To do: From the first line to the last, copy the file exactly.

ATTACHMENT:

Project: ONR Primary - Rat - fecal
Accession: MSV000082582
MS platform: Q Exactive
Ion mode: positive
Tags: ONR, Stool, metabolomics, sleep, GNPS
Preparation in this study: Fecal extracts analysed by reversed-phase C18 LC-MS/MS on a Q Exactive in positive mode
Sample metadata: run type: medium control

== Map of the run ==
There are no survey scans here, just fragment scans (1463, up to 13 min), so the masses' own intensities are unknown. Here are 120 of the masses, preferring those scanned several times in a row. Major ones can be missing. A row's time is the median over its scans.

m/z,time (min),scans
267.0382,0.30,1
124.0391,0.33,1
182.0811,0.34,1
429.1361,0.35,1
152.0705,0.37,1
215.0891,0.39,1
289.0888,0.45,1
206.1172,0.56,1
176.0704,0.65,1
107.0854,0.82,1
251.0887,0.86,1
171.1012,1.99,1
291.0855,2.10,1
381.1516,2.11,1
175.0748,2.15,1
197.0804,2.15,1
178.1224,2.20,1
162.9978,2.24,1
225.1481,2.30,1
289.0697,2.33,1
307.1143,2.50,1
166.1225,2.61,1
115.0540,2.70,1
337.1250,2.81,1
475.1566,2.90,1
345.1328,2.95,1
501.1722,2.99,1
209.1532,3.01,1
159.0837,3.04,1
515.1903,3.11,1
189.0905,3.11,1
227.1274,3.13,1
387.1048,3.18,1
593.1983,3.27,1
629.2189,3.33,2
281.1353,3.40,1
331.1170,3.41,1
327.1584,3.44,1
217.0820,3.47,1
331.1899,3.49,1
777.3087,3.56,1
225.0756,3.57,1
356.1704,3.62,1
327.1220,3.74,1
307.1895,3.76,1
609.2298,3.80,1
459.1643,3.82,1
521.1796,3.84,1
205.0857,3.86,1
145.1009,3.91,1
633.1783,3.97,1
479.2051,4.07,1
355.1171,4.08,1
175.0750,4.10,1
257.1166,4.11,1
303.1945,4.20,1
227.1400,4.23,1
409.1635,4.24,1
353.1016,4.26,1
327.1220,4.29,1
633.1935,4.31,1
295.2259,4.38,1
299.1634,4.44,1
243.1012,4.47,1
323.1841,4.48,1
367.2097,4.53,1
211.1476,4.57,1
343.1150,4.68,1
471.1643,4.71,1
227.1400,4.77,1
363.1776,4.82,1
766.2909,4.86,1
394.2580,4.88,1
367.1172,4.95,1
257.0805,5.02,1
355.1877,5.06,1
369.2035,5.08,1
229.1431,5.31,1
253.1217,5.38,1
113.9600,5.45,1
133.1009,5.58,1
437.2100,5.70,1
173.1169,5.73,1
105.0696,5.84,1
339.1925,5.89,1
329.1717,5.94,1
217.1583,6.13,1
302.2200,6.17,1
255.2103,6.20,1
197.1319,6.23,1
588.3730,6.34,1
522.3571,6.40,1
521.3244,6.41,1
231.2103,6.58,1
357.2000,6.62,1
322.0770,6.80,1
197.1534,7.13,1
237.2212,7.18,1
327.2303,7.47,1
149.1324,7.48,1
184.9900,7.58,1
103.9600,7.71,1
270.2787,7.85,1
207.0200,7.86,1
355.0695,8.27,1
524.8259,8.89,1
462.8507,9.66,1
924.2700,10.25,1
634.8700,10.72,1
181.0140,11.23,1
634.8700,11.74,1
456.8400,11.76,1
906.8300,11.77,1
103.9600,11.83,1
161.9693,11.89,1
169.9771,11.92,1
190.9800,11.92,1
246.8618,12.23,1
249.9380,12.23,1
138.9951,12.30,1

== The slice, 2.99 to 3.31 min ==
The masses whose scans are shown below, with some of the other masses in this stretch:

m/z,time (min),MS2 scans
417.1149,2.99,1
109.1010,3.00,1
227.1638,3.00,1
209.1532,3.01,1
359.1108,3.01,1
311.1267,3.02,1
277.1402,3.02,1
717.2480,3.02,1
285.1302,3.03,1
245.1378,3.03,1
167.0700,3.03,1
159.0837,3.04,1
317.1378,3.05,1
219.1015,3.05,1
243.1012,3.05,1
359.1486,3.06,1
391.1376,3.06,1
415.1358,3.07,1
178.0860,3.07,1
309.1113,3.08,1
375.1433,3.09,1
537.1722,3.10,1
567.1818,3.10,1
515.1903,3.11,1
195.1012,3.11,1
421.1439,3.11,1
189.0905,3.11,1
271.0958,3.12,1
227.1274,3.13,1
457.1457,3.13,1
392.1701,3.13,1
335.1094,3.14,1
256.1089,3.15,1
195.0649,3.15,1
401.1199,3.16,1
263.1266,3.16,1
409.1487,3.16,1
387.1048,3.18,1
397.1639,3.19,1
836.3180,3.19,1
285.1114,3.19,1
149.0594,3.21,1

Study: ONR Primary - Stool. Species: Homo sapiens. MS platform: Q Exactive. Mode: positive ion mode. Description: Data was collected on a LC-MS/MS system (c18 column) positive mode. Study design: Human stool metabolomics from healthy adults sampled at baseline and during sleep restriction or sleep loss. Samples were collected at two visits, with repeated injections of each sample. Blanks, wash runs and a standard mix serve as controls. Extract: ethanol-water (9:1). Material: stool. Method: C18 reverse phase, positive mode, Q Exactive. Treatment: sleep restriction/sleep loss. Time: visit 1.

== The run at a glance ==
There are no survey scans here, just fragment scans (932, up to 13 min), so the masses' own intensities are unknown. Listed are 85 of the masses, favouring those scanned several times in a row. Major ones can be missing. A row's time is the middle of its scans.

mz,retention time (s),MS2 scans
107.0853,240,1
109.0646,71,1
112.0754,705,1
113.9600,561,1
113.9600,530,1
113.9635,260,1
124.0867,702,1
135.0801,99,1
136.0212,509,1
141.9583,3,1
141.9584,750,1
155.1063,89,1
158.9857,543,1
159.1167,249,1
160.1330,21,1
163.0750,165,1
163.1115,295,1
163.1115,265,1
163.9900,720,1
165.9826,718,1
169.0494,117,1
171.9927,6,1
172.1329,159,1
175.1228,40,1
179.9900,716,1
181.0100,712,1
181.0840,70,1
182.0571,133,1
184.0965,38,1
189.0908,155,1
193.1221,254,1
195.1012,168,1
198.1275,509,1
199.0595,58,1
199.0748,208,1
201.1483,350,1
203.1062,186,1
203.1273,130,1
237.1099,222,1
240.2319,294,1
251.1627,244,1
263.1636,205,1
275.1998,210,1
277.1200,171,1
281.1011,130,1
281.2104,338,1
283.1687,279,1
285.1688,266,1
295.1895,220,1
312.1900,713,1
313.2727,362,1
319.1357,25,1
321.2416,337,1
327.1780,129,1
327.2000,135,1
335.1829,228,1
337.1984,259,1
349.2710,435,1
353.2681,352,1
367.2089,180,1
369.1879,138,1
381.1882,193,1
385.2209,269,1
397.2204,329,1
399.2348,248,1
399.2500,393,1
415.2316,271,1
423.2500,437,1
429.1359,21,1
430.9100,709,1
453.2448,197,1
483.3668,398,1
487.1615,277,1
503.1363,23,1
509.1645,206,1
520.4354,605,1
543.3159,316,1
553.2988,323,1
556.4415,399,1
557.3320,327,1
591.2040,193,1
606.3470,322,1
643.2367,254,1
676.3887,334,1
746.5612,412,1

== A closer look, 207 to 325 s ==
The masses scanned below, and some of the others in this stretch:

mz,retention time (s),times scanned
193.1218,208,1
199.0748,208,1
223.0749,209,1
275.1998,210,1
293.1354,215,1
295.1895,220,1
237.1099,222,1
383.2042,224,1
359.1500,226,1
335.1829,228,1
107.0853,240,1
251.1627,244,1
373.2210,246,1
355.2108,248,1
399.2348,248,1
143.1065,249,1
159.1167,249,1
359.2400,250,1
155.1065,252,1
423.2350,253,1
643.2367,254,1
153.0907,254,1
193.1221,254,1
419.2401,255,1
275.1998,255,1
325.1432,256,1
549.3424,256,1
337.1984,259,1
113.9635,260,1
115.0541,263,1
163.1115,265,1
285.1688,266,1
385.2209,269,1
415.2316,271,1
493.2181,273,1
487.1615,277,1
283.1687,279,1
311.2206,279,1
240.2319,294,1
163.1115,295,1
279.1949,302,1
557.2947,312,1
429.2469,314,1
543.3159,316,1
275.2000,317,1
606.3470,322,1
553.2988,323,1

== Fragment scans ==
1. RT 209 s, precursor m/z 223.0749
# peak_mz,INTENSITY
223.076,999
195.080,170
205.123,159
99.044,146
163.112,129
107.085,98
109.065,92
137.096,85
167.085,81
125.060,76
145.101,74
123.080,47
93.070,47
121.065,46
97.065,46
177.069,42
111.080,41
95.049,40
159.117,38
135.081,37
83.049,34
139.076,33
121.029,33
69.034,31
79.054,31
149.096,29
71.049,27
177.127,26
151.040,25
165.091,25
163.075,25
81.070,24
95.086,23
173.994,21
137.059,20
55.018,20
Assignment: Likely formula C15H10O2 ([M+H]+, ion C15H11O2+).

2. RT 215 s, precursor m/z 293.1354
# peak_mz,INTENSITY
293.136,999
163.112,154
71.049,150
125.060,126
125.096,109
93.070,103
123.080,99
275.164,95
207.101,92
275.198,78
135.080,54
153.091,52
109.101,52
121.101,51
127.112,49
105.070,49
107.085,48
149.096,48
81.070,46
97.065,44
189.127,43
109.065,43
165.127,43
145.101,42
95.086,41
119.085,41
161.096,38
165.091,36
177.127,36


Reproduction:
Project: ONR Primary - Rat - fecal
Accession: MSV000082582
MS platform: Q Exactive
Ion mode: positive
Tags: ONR, Stool, metabolomics, sleep, GNPS
Preparation in this study: Fecal extracts analysed by reversed-phase C18 LC-MS/MS on a Q Exactive in positive mode
Sample metadata: run type: medium control

== Map of the run ==
There are no survey scans here, just fragment scans (1463, up to 13 min), so the masses' own intensities are unknown. Here are 120 of the masses, preferring those scanned several times in a row. Major ones can be missing. A row's time is the median over its scans.

m/z,time (min),scans
267.0382,0.30,1
124.0391,0.33,1
182.0811,0.34,1
429.1361,0.35,1
152.0705,0.37,1
215.0891,0.39,1
289.0888,0.45,1
206.1172,0.56,1
176.0704,0.65,1
107.0854,0.82,1
251.0887,0.86,1
171.1012,1.99,1
291.0855,2.10,1
381.1516,2.11,1
175.0748,2.15,1
197.0804,2.15,1
178.1224,2.20,1
162.9978,2.24,1
225.1481,2.30,1
289.0697,2.33,1
307.1143,2.50,1
166.1225,2.61,1
115.0540,2.70,1
337.1250,2.81,1
475.1566,2.90,1
345.1328,2.95,1
501.1722,2.99,1
209.1532,3.01,1
159.0837,3.04,1
515.1903,3.11,1
189.0905,3.11,1
227.1274,3.13,1
387.1048,3.18,1
593.1983,3.27,1
629.2189,3.33,2
281.1353,3.40,1
331.1170,3.41,1
327.1584,3.44,1
217.0820,3.47,1
331.1899,3.49,1
777.3087,3.56,1
225.0756,3.57,1
356.1704,3.62,1
327.1220,3.74,1
307.1895,3.76,1
609.2298,3.80,1
459.1643,3.82,1
521.1796,3.84,1
205.0857,3.86,1
145.1009,3.91,1
633.1783,3.97,1
479.2051,4.07,1
355.1171,4.08,1
175.0750,4.10,1
257.1166,4.11,1
303.1945,4.20,1
227.1400,4.23,1
409.1635,4.24,1
353.1016,4.26,1
327.1220,4.29,1
633.1935,4.31,1
295.2259,4.38,1
299.1634,4.44,1
243.1012,4.47,1
323.1841,4.48,1
367.2097,4.53,1
211.1476,4.57,1
343.1150,4.68,1
471.1643,4.71,1
227.1400,4.77,1
363.1776,4.82,1
766.2909,4.86,1
394.2580,4.88,1
367.1172,4.95,1
257.0805,5.02,1
355.1877,5.06,1
369.2035,5.08,1
229.1431,5.31,1
253.1217,5.38,1
113.9600,5.45,1
133.1009,5.58,1
437.2100,5.70,1
173.1169,5.73,1
105.0696,5.84,1
339.1925,5.89,1
329.1717,5.94,1
217.1583,6.13,1
302.2200,6.17,1
255.2103,6.20,1
197.1319,6.23,1
588.3730,6.34,1
522.3571,6.40,1
521.3244,6.41,1
231.2103,6.58,1
357.2000,6.62,1
322.0770,6.80,1
197.1534,7.13,1
237.2212,7.18,1
327.2303,7.47,1
149.1324,7.48,1
184.9900,7.58,1
103.9600,7.71,1
270.2787,7.85,1
207.0200,7.86,1
355.0695,8.27,1
524.8259,8.89,1
462.8507,9.66,1
924.2700,10.25,1
634.8700,10.72,1
181.0140,11.23,1
634.8700,11.74,1
456.8400,11.76,1
906.8300,11.77,1
103.9600,11.83,1
161.9693,11.89,1
169.9771,11.92,1
190.9800,11.92,1
246.8618,12.23,1
249.9380,12.23,1
138.9951,12.30,1

== The slice, 2.99 to 3.31 min ==
The masses whose scans are shown below, with some of the other masses in this stretch:

m/z,time (min),MS2 scans
417.1149,2.99,1
109.1010,3.00,1
227.1638,3.00,1
209.1532,3.01,1
359.1108,3.01,1
311.1267,3.02,1
277.1402,3.02,1
717.2480,3.02,1
285.1302,3.03,1
245.1378,3.03,1
167.0700,3.03,1
159.0837,3.04,1
317.1378,3.05,1
219.1015,3.05,1
243.1012,3.05,1
359.1486,3.06,1
391.1376,3.06,1
415.1358,3.07,1
178.0860,3.07,1
309.1113,3.08,1
375.1433,3.09,1
537.1722,3.10,1
567.1818,3.10,1
515.1903,3.11,1
195.1012,3.11,1
421.1439,3.11,1
189.0905,3.11,1
271.0958,3.12,1
227.1274,3.13,1
457.1457,3.13,1
392.1701,3.13,1
335.1094,3.14,1
256.1089,3.15,1
195.0649,3.15,1
401.1199,3.16,1
263.1266,3.16,1
409.1487,3.16,1
387.1048,3.18,1
397.1639,3.19,1
836.3180,3.19,1
285.1114,3.19,1
149.0594,3.21,1

Study: ONR Primary - Stool. Species: Homo sapiens. MS platform: Q Exactive. Mode: positive ion mode. Description: Data was collected on a LC-MS/MS system (c18 column) positive mode. Study design: Human stool metabolomics from healthy adults sampled at baseline and during sleep restriction or sleep loss. Samples were collected at two visits, with repeated injections of each sample. Blanks, wash runs and a standard mix serve as controls. Extract: ethanol-water (9:1). Material: stool. Method: C18 reverse phase, positive mode, Q Exactive. Treatment: sleep restriction/sleep loss. Time: visit 1.

== The run at a glance ==
There are no survey scans here, just fragment scans (932, up to 13 min), so the masses' own intensities are unknown. Listed are 85 of the masses, favouring those scanned several times in a row. Major ones can be missing. A row's time is the middle of its scans.

mz,retention time (s),MS2 scans
107.0853,240,1
109.0646,71,1
112.0754,705,1
113.9600,561,1
113.9600,530,1
113.9635,260,1
124.0867,702,1
135.0801,99,1
136.0212,509,1
141.9583,3,1
141.9584,750,1
155.1063,89,1
158.9857,543,1
159.1167,249,1
160.1330,21,1
163.0750,165,1
163.1115,295,1
163.1115,265,1
163.9900,720,1
165.9826,718,1
169.0494,117,1
171.9927,6,1
172.1329,159,1
175.1228,40,1
179.9900,716,1
181.0100,712,1
181.0840,70,1
182.0571,133,1
184.0965,38,1
189.0908,155,1
193.1221,254,1
195.1012,168,1
198.1275,509,1
199.0595,58,1
199.0748,208,1
201.1483,350,1
203.1062,186,1
203.1273,130,1
237.1099,222,1
240.2319,294,1
251.1627,244,1
263.1636,205,1
275.1998,210,1
277.1200,171,1
281.1011,130,1
281.2104,338,1
283.1687,279,1
285.1688,266,1
295.1895,220,1
312.1900,713,1
313.2727,362,1
319.1357,25,1
321.2416,337,1
327.1780,129,1
327.2000,135,1
335.1829,228,1
337.1984,259,1
349.2710,435,1
353.2681,352,1
367.2089,180,1
369.1879,138,1
381.1882,193,1
385.2209,269,1
397.2204,329,1
399.2348,248,1
399.2500,393,1
415.2316,271,1
423.2500,437,1
429.1359,21,1
430.9100,709,1
453.2448,197,1
483.3668,398,1
487.1615,277,1
503.1363,23,1
509.1645,206,1
520.4354,605,1
543.3159,316,1
553.2988,323,1
556.4415,399,1
557.3320,327,1
591.2040,193,1
606.3470,322,1
643.2367,254,1
676.3887,334,1
746.5612,412,1

== A closer look, 207 to 325 s ==
The masses scanned below, and some of the others in this stretch:

mz,retention time (s),times scanned
193.1218,208,1
199.0748,208,1
223.0749,209,1
275.1998,210,1
293.1354,215,1
295.1895,220,1
237.1099,222,1
383.2042,224,1
359.1500,226,1
335.1829,228,1
107.0853,240,1
251.1627,244,1
373.2210,246,1
355.2108,248,1
399.2348,248,1
143.1065,249,1
159.1167,249,1
359.2400,250,1
155.1065,252,1
423.2350,253,1
643.2367,254,1
153.0907,254,1
193.1221,254,1
419.2401,255,1
275.1998,255,1
325.1432,256,1
549.3424,256,1
337.1984,259,1
113.9635,260,1
115.0541,263,1
163.1115,265,1
285.1688,266,1
385.2209,269,1
415.2316,271,1
493.2181,273,1
487.1615,277,1
283.1687,279,1
311.2206,279,1
240.2319,294,1
163.1115,295,1
279.1949,302,1
557.2947,312,1
429.2469,314,1
543.3159,316,1
275.2000,317,1
606.3470,322,1
553.2988,323,1

== Fragment scans ==
1. RT 209 s, precursor m/z 223.0749
# peak_mz,INTENSITY
223.076,999
195.080,170
205.123,159
99.044,146
163.112,129
107.085,98
109.065,92
137.096,85
167.085,81
125.060,76
145.101,74
123.080,47
93.070,47
121.065,46
97.065,46
177.069,42
111.080,41
95.049,40
159.117,38
135.081,37
83.049,34
139.076,33
121.029,33
69.034,31
79.054,31
149.096,29
71.049,27
177.127,26
151.040,25
165.091,25
163.075,25
81.070,24
95.086,23
173.994,21
137.059,20
55.018,20
Assignment: Likely formula C15H10O2 ([M+H]+, ion C15H11O2+).

2. RT 215 s, precursor m/z 293.1354
# peak_mz,INTENSITY
293.136,999
163.112,154
71.049,150
125.060,126
125.096,109
93.070,103
123.080,99
275.164,95
207.101,92
275.198,78
135.080,54
153.091,52
109.101,52
121.101,51
127.112,49
105.070,49
107.085,48
149.096,48
81.070,46
97.065,44
189.127,43
109.065,43
165.127,43
145.101,42
95.086,41
119.085,41
161.096,38
165.091,36
177.127,36